The general concesus is that if you're going overseas - you put aside your sim card, and load another when you get to where ever you're going. If you're a smarty pants and know what you're doing, you call your carrier and roam - and after you get screwed anyway, you complain about it.
With the exception of apparently T-Mobile, the carriers pretend to care, and they still screw you. Flavour of the month here in australia is capped roaming charges - that sometimes cost many times a local destination prepaid card, or even departure-available global roaming cards, not quite as cheap, but still vastly cheaper than the pretend caps.
It's going to be a long, long time before this gets fair, the reason is there are a whole bunch of idiot users who insist on roaming the regular way - why should the carriers "fix" a system that idiots are still happy (or at least stupid enough) to pay for?
My hunch, which could be way off, is that the "idiot contingent" is basically comprised of travelling workers who have low motivation for cost control. Either they're high up enough to not care or they are in the middle where the higher ups demand (and sponsor) their 24/7 connectability.
Add to the mix the corporate comms buyer (IT or purchasing) who rather than choose the most cost effective solution they go to whoever provides the best coverage at the C-suites' homes.
They'll need to fix that thing where you can't text internationally on prepaid (cos it normally costs more than an inclusive text apparently). I paid $60 for a week's service to be used for data and text, then found I couldn't text anyone I know, and the data rates when I was in coverage were of 1990 modem standard.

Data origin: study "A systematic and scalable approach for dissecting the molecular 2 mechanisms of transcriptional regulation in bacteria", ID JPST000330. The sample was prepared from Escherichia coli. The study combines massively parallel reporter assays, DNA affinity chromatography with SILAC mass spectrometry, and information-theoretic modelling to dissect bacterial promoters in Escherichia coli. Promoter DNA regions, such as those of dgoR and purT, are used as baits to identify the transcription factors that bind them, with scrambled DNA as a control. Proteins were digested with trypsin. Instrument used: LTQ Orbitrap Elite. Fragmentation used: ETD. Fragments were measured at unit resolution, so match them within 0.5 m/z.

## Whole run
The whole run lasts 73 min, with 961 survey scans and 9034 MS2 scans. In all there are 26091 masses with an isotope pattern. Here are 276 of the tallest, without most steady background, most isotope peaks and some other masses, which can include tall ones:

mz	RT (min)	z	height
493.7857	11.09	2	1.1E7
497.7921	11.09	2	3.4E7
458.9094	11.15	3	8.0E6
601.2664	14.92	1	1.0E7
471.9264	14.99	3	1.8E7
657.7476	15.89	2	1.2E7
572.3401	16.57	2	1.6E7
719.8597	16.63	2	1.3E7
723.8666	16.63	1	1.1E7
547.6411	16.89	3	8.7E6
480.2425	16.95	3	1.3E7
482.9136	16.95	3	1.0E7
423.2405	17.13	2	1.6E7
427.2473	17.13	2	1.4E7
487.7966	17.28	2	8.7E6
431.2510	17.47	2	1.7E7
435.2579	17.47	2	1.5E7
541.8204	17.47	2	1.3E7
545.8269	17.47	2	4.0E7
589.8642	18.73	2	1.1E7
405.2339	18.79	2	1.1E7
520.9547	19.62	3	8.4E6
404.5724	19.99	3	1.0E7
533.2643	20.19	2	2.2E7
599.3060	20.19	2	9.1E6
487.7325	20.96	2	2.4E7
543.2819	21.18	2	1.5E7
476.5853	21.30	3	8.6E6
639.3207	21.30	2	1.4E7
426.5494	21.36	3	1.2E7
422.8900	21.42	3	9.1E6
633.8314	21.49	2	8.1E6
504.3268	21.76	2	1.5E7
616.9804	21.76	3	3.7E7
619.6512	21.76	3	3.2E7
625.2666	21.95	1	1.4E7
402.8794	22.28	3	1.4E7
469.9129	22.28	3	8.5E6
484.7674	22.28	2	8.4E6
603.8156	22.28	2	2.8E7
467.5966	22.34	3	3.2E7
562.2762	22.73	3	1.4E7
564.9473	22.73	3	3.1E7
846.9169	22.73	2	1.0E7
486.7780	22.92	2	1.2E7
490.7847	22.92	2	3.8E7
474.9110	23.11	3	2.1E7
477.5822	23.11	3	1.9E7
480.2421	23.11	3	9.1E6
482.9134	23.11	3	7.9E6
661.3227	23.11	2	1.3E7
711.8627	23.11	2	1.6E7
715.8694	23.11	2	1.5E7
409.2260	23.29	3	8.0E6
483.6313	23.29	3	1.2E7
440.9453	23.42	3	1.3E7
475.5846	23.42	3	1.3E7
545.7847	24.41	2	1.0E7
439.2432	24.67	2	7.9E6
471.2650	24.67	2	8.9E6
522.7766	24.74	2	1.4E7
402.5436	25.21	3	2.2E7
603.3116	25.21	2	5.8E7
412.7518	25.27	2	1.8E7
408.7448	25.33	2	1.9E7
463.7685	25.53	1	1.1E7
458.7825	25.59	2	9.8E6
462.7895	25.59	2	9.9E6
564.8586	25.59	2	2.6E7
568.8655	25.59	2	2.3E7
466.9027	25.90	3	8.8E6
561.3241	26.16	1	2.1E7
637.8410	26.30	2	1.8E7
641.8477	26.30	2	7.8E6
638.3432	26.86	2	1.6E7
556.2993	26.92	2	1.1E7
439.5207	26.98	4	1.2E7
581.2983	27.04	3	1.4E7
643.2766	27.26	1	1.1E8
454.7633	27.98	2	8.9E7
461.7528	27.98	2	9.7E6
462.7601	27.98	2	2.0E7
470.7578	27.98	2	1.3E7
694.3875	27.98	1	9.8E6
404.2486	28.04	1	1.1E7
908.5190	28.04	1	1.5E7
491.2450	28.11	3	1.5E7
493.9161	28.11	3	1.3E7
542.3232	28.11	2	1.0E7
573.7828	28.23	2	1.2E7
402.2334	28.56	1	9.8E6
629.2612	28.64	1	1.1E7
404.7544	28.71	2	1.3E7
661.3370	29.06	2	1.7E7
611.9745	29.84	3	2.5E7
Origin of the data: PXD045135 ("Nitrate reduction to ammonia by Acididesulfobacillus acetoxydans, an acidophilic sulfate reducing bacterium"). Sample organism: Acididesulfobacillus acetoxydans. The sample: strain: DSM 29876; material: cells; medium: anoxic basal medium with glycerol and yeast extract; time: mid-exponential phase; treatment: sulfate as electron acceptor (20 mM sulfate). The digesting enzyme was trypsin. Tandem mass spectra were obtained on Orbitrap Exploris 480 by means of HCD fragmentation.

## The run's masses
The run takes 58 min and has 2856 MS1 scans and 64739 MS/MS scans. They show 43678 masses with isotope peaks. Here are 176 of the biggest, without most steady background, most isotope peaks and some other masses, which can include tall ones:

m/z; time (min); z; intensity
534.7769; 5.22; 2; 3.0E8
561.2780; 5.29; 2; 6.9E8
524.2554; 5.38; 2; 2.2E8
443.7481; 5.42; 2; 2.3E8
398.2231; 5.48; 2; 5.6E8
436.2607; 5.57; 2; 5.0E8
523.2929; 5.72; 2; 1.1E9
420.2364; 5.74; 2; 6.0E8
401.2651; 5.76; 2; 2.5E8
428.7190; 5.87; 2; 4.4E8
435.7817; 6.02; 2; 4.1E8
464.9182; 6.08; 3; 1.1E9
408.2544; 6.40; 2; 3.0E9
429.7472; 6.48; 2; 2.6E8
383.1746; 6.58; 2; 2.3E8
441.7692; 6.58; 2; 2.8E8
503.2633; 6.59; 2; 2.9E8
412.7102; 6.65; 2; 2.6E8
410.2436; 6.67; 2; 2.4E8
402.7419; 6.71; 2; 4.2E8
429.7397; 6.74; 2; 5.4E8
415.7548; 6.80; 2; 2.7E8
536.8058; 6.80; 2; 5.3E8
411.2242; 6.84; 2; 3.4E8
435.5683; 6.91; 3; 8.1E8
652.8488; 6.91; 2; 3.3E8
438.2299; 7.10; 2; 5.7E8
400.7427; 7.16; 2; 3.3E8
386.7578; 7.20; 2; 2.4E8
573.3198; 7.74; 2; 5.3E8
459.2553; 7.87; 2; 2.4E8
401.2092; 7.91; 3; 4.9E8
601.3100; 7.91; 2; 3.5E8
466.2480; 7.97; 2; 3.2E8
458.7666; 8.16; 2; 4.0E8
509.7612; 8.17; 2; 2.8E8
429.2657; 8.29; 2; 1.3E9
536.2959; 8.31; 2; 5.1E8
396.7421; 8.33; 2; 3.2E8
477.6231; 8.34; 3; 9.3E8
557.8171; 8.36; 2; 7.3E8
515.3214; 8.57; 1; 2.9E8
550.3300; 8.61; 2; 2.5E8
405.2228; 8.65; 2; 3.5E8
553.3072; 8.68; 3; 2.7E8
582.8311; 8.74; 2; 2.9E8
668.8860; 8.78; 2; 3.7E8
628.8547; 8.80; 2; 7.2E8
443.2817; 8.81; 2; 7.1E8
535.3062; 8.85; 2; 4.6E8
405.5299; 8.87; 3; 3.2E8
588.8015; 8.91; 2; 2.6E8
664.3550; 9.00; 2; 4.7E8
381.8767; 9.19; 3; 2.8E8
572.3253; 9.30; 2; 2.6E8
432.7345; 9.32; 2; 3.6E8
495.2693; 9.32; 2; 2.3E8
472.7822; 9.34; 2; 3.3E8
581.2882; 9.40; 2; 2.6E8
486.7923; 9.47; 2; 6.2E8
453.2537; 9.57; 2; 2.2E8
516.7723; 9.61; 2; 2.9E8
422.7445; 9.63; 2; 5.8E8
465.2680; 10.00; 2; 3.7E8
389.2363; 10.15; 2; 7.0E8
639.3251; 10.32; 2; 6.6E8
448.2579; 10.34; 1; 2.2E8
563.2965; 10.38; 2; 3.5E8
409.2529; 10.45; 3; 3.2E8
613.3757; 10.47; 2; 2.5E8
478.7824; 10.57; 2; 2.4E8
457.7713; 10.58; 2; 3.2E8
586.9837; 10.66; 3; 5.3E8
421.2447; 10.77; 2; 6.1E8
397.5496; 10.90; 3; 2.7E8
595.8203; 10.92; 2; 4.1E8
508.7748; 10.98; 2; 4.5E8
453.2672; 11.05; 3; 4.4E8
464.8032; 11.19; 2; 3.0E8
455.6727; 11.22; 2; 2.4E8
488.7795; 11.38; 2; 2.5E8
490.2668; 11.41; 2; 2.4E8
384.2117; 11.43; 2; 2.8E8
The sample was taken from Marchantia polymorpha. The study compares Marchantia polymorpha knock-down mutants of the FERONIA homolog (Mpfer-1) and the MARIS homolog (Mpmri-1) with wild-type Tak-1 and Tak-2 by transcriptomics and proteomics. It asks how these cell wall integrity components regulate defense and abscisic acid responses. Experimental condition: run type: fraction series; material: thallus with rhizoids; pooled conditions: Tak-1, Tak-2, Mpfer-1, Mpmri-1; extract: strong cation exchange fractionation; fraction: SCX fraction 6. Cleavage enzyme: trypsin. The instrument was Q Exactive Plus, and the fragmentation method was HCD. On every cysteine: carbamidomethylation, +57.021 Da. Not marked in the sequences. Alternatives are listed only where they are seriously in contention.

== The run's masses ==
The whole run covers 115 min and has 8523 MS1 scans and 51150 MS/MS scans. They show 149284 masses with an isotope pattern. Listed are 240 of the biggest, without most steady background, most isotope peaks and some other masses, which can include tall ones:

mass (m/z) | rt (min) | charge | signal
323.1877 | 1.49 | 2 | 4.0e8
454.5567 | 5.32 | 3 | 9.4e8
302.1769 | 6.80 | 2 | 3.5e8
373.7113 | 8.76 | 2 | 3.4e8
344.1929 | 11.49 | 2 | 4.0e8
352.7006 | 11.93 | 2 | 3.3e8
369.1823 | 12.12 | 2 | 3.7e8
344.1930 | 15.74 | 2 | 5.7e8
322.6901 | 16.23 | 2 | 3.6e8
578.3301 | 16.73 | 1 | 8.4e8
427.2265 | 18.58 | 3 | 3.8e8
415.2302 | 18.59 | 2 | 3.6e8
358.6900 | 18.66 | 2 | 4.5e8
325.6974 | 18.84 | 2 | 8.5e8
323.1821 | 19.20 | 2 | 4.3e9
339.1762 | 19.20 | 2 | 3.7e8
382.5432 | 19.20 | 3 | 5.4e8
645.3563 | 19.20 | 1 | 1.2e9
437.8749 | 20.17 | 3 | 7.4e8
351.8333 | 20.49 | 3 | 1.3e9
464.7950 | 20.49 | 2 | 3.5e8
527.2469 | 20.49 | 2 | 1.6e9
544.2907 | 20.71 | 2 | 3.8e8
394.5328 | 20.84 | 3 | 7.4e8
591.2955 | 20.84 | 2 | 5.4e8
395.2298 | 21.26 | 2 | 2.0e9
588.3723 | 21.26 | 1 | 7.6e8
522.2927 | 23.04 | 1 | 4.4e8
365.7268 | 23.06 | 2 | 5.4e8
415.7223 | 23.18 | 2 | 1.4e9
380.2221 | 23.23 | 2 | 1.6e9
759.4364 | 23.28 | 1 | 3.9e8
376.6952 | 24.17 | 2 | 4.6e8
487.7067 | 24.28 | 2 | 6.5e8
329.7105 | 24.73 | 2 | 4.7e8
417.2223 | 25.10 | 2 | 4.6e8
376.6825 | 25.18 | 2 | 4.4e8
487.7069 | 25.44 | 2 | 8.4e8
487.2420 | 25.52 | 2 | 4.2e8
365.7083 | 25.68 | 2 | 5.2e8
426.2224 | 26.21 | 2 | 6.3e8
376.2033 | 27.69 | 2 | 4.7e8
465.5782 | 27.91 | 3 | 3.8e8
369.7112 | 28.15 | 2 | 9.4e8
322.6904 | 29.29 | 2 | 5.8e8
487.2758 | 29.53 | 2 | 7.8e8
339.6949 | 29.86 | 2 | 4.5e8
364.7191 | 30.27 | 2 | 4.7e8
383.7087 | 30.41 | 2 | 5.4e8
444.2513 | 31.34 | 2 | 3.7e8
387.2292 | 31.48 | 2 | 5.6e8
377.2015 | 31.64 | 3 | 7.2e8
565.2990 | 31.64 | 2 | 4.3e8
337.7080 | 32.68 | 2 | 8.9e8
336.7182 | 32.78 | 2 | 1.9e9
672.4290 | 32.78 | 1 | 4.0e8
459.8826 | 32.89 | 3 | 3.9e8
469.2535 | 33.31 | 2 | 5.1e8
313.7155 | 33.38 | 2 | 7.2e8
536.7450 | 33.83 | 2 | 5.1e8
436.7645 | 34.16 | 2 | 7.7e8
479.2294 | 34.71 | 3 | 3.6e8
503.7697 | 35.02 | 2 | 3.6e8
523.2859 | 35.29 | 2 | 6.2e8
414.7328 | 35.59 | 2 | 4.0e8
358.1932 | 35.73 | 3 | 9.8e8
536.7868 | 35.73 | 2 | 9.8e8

"European readers will be looking slightly smug at this point, after the EU's digital tsar 'Steelie' Neelie Kroes forced telcos to cut roaming charges to a pittance"
Misplaced smugness in this case: Kroes is making a fuss about *reducing* the roaming charges *within the EU* - T-Mobile eliminates them for a much larger number of countries. Rather like greeting news of an international airport with "yeah? We've already got a BUS STOP, so there!"
I like the idea of scrapping roaming surcharges, but T-Mobile are going a lot further here than Kroes has even contemplated attempting so far. I hope they're starting a trend here!
T-Mobile are only doing this for US customers and only because they're desperately trying to build market share.
Last month I was in South America and T-Mobile (UK) wanted £1.50 / minute to send & receive calls. If that isn't gouging, I don't know what is, and it'll only stop when either the market or regulators force them to stop.
I've made this comment before but roaming now works out cheaper than calling when you've used up your monthly pittan.... allowance. Short of business people that travel a lot and the rich few who are flown about for fun I don't know many people that travel abroad often enough to care too much about roaming charges. Yes they're a big deal if you get caught but the practice seems to be buy a local prepaid SIM. While this goes on we're subject to ludicrously high local charges but that's ok apparently. It only matters when it happens across borders.